What's It Take to Open Your Very Own Chick-Fil-A?
Chick-fil-A representatives share the inside scoop on how you can get into an owner/operator role with the company.
There are seemingly countless franchise restaurants throughout the Chicago area where customers can stop in or drive through to grab a bite to eat.
In the past year, though, one franchise's arrival on the food landscape has drawn a lot of attention—Chick-fil-A. The Atlanta-based chicken sandwich franchise has opened three suburban locations—including one in Orland Park—in addition to one in Chicago, near Loyola University.
With its spokes-cows advising the nation to “Eat Mor Chikin,” the chain has brought its unique southern-fried hospitality to the area.
The first Chick-fil-A restaurant opened in Atlanta in 1967 under the ownership of founder Truett Cathy. The goal from the beginning was clear: Make a great chicken sandwich and provide outstanding customer service.
Slowly, the brand spread across the South, and the company began to take off. But even as the empire was expanding across the nation beginning in the 1970s, it took until the 2010s for Chick-fil-A to reach the Chicago area.
During a Chick-fil-A Franchised Operator Information Seminar on July 18 in Hoffman Estates, Andrew Cathy, a Chick-fil-A operator selection committee member, shared insight into what it takes to become a partner and operator within Chick-fil-A.
As Cathy spoke, a screen behind him displayed specific characteristics the corporation looks for in a restaurant operator: an entrepreneurial mind; proven business leadership; geographical fit; a college degree or its equivalent in “real world” experience; a desire to have a full-time, hands-on job; and financial stewardship of the location.
Cathy said Chick-fil-A has no net-worth requirements for operators, citing that the model for ownership of a location hasn't changed since the company's inception. An initial $5,000 outlay is all it takes, financially, to get your foot in the door at Chick-fil-A.
“Five-thousand, really, at the time (in the 1960s), covered all the costs that it took to start a store,” Cathy said. “It covered all the food, paper goods and things that it took to stock the store back in the 1960s, which it's substantially more than that today—a whole lot more than that today. We just never changed the deal.”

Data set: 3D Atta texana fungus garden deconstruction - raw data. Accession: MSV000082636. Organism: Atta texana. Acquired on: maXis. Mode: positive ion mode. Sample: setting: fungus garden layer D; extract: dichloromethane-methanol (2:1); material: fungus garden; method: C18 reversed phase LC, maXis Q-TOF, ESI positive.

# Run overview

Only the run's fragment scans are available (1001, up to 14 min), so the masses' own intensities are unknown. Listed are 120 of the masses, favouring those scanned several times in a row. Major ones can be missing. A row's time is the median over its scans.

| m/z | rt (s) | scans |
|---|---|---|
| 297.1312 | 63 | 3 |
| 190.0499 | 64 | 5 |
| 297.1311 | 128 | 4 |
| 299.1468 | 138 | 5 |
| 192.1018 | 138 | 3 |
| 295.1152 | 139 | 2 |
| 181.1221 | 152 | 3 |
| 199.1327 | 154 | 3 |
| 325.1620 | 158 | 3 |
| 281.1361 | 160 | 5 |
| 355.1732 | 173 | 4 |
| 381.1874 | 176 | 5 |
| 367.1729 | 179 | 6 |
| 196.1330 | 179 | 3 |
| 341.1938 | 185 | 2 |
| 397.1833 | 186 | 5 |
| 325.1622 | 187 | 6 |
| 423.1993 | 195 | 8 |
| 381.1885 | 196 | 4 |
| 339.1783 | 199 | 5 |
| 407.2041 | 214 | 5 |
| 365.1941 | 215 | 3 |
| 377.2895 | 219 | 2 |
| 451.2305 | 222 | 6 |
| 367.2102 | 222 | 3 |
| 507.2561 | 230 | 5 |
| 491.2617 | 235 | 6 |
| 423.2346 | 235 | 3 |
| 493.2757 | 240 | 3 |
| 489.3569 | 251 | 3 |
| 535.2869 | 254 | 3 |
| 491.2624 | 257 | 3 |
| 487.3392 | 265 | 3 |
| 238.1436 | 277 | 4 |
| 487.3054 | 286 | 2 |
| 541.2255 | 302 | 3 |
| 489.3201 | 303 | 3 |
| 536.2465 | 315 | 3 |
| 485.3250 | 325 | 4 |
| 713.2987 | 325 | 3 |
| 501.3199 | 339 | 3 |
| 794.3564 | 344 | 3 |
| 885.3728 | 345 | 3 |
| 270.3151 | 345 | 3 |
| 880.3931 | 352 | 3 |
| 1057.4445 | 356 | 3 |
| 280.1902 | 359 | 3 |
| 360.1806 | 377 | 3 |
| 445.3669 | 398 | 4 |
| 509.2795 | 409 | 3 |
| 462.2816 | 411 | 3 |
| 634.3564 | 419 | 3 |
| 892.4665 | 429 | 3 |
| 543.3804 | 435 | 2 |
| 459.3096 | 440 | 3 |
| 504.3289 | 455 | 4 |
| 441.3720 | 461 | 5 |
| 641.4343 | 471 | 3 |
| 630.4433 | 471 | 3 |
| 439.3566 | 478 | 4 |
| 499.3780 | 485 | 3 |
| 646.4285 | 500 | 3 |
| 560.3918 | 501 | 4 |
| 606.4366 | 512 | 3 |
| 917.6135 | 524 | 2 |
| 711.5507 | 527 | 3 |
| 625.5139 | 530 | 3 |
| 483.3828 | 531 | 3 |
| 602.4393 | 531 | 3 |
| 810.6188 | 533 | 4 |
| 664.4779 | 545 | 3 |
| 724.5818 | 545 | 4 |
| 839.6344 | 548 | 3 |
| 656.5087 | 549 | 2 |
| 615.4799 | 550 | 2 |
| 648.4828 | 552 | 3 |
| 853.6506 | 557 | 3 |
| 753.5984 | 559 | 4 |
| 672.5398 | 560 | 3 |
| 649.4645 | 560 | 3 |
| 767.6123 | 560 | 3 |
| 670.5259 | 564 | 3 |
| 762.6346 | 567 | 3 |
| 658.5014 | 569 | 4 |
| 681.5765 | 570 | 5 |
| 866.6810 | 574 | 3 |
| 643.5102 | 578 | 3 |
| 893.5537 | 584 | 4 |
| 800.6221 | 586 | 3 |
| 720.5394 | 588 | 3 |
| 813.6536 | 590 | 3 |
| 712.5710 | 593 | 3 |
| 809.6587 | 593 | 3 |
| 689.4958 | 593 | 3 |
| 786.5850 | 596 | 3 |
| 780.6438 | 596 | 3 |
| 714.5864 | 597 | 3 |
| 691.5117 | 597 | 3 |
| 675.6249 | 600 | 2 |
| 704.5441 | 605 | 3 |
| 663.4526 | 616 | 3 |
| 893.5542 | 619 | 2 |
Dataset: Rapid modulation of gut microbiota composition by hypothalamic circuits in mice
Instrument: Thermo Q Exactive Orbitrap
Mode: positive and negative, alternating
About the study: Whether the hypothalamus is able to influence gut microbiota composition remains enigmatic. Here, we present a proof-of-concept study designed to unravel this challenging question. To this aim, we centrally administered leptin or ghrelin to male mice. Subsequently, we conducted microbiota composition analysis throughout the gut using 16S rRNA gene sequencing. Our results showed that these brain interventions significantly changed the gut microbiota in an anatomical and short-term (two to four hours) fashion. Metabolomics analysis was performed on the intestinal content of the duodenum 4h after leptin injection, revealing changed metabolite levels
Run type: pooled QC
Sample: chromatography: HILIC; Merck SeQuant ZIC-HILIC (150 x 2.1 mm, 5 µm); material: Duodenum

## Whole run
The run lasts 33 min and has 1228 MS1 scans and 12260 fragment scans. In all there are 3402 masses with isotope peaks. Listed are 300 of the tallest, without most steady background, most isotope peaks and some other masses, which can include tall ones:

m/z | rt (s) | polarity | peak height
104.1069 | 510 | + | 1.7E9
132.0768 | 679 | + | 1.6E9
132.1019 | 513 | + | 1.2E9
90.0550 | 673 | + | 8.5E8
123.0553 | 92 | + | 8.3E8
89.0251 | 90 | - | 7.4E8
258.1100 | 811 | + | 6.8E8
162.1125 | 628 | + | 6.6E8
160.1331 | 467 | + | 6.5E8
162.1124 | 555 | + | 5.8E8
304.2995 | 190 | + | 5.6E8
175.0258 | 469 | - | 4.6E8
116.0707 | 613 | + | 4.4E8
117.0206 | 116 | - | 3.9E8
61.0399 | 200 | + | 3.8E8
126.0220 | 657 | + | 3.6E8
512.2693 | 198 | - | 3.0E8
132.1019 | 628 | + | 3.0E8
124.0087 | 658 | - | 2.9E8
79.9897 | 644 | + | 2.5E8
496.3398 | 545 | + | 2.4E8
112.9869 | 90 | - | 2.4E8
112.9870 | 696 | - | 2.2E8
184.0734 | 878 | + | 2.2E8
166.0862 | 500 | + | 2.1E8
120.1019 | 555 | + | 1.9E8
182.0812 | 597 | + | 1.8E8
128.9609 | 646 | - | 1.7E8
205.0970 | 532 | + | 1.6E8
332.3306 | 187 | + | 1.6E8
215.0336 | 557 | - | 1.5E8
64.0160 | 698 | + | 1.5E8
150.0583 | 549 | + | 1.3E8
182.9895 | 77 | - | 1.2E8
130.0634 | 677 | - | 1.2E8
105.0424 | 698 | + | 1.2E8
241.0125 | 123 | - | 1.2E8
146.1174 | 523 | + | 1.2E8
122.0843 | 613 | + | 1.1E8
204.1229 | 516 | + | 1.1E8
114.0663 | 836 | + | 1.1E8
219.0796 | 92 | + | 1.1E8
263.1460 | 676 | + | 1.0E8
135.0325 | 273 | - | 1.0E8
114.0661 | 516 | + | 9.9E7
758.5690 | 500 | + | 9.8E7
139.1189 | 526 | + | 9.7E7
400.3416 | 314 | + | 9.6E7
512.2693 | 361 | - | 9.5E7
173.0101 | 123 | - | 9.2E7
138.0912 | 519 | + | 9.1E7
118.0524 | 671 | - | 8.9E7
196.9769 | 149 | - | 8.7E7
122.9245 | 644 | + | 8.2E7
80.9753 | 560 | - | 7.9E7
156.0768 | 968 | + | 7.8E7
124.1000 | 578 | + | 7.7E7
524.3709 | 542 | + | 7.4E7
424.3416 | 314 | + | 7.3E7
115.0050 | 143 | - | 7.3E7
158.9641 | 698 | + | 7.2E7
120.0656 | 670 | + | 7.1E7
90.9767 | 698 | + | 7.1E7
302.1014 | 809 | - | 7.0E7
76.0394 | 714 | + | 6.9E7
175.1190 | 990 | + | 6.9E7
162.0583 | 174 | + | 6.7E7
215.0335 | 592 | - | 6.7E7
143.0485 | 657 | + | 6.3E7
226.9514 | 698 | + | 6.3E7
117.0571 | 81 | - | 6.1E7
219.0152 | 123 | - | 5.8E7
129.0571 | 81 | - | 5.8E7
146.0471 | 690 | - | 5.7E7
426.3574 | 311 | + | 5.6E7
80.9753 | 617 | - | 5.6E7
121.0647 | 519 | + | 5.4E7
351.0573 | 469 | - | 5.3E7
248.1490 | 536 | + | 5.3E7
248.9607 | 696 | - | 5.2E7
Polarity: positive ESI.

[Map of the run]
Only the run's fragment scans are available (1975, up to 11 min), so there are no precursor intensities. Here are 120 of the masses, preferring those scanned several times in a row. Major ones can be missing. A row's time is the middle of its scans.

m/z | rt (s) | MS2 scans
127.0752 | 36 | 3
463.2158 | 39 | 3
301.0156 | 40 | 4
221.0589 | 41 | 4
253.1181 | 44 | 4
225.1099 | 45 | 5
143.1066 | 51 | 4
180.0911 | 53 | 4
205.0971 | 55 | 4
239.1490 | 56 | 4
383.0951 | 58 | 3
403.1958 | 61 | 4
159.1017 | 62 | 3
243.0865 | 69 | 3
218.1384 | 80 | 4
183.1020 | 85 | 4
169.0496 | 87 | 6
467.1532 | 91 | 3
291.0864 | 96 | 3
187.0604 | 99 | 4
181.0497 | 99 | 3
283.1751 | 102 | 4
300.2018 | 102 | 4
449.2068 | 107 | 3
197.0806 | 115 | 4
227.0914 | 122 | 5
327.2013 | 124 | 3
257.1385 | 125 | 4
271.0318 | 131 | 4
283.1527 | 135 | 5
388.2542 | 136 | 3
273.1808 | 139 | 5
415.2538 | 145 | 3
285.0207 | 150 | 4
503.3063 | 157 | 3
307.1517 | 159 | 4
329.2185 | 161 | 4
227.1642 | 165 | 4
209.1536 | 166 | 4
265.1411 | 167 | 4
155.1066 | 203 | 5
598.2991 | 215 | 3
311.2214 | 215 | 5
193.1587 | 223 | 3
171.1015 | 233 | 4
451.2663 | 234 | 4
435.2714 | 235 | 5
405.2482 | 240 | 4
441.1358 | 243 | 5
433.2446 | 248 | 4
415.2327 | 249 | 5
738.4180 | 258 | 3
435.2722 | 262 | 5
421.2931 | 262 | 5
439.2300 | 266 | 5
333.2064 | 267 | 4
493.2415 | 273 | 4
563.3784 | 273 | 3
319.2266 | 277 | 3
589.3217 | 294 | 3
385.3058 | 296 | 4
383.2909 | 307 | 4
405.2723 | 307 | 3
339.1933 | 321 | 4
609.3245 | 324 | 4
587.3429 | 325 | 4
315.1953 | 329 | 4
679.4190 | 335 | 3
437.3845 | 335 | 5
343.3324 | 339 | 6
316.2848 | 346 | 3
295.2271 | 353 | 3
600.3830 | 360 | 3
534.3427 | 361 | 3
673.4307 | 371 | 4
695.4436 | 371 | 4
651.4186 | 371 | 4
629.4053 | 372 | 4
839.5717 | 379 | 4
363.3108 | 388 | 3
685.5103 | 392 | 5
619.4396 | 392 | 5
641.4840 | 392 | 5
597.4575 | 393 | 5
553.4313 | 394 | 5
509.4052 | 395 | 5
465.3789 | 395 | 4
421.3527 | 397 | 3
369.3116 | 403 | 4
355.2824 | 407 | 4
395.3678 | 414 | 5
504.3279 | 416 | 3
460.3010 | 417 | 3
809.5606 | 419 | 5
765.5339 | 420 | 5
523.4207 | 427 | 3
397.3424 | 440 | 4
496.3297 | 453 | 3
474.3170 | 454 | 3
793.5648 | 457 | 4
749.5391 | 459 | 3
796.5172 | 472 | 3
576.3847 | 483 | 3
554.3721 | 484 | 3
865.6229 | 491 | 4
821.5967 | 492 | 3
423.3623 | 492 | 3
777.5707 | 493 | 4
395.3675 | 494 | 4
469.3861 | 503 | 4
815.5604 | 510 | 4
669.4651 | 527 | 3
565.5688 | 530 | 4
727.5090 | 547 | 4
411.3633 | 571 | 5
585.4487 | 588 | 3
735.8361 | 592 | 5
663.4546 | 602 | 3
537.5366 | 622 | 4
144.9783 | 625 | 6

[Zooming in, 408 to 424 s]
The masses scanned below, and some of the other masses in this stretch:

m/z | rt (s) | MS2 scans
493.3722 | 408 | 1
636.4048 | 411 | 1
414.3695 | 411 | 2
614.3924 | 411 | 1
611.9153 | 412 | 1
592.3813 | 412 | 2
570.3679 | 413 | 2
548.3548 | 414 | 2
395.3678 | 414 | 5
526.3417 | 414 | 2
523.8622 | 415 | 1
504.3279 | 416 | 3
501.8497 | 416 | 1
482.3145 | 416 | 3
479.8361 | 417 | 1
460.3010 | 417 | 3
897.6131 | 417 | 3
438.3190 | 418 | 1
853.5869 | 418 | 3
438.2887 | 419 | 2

However, just because somebody might have $5,000 handy and meets the other criteria doesn't mean he or she automatically qualifies to open a Chick-fil-A restaurant.
A potential owner also must never have filed for bankruptcy, must realize this is not an investment or equity opportunity—Chick-fil-A owns the land and restaurant, even though the owner runs it—and cannot have ownership with any other businesses or a second job.
Though the qualifications are steep, Cathy said, the company receives more than 20,000 expressions of interest applications a year. Of those 20,000, a select few make it to the actual application—a 17-page document that is all essay and is, as Doug Lockwood, owner of the Fox Valley Center location, said, your life history.
After the essay portion, those selected to move forward go through a phone interview and several face-to-face interviews both near their home and in Atlanta before they can be awarded an ownership opportunity.
For Lockwood, the entire process from expression of interest to getting a store took two-and-a-half years, with 15 interviews in total.
“It was a long process. The reason it is a long process is because it's very competitive,” Lockwood said. “But, I knew it was somewhere I was supposed to end up and I knew it was going to happen. So I stayed very patient and was fortunate enough after that long two-and-a-half years to be selected.”
Though the process of getting into business with Chick-fil-A is daunting, Cathy said the national average income for 2010 operators was $210,000—although that type of money is not guaranteed.
After talking about the ins and outs of how to get involved with Chick-fil-A, Cathy shared the basis of the business, the corporate purpose—the backbone of the corporate model: “To glorify God by being a faithful steward of all that is entrusted to us. To have a positive influence on all who come in contact with Chick-fil-A.”
The corporate purpose of the company brings God, service and stewardship together in a sandwich from a fast-food restaurant.
In keeping with the corporate purpose, Chick-fil-A restaurants are closed on Sundays to allow operators to “have an opportunity to rest, spend time with family and friends, and worship if they choose to do so.” Although the Biblical and religious implications are clear, Cathy said that it's “just kind of how we are.”
“We really look at it as, there's Biblical principals that just work,” he said. “So that's kind of what we've based our business off of, is Biblical principals. What a person chooses to do though, that's on their own.”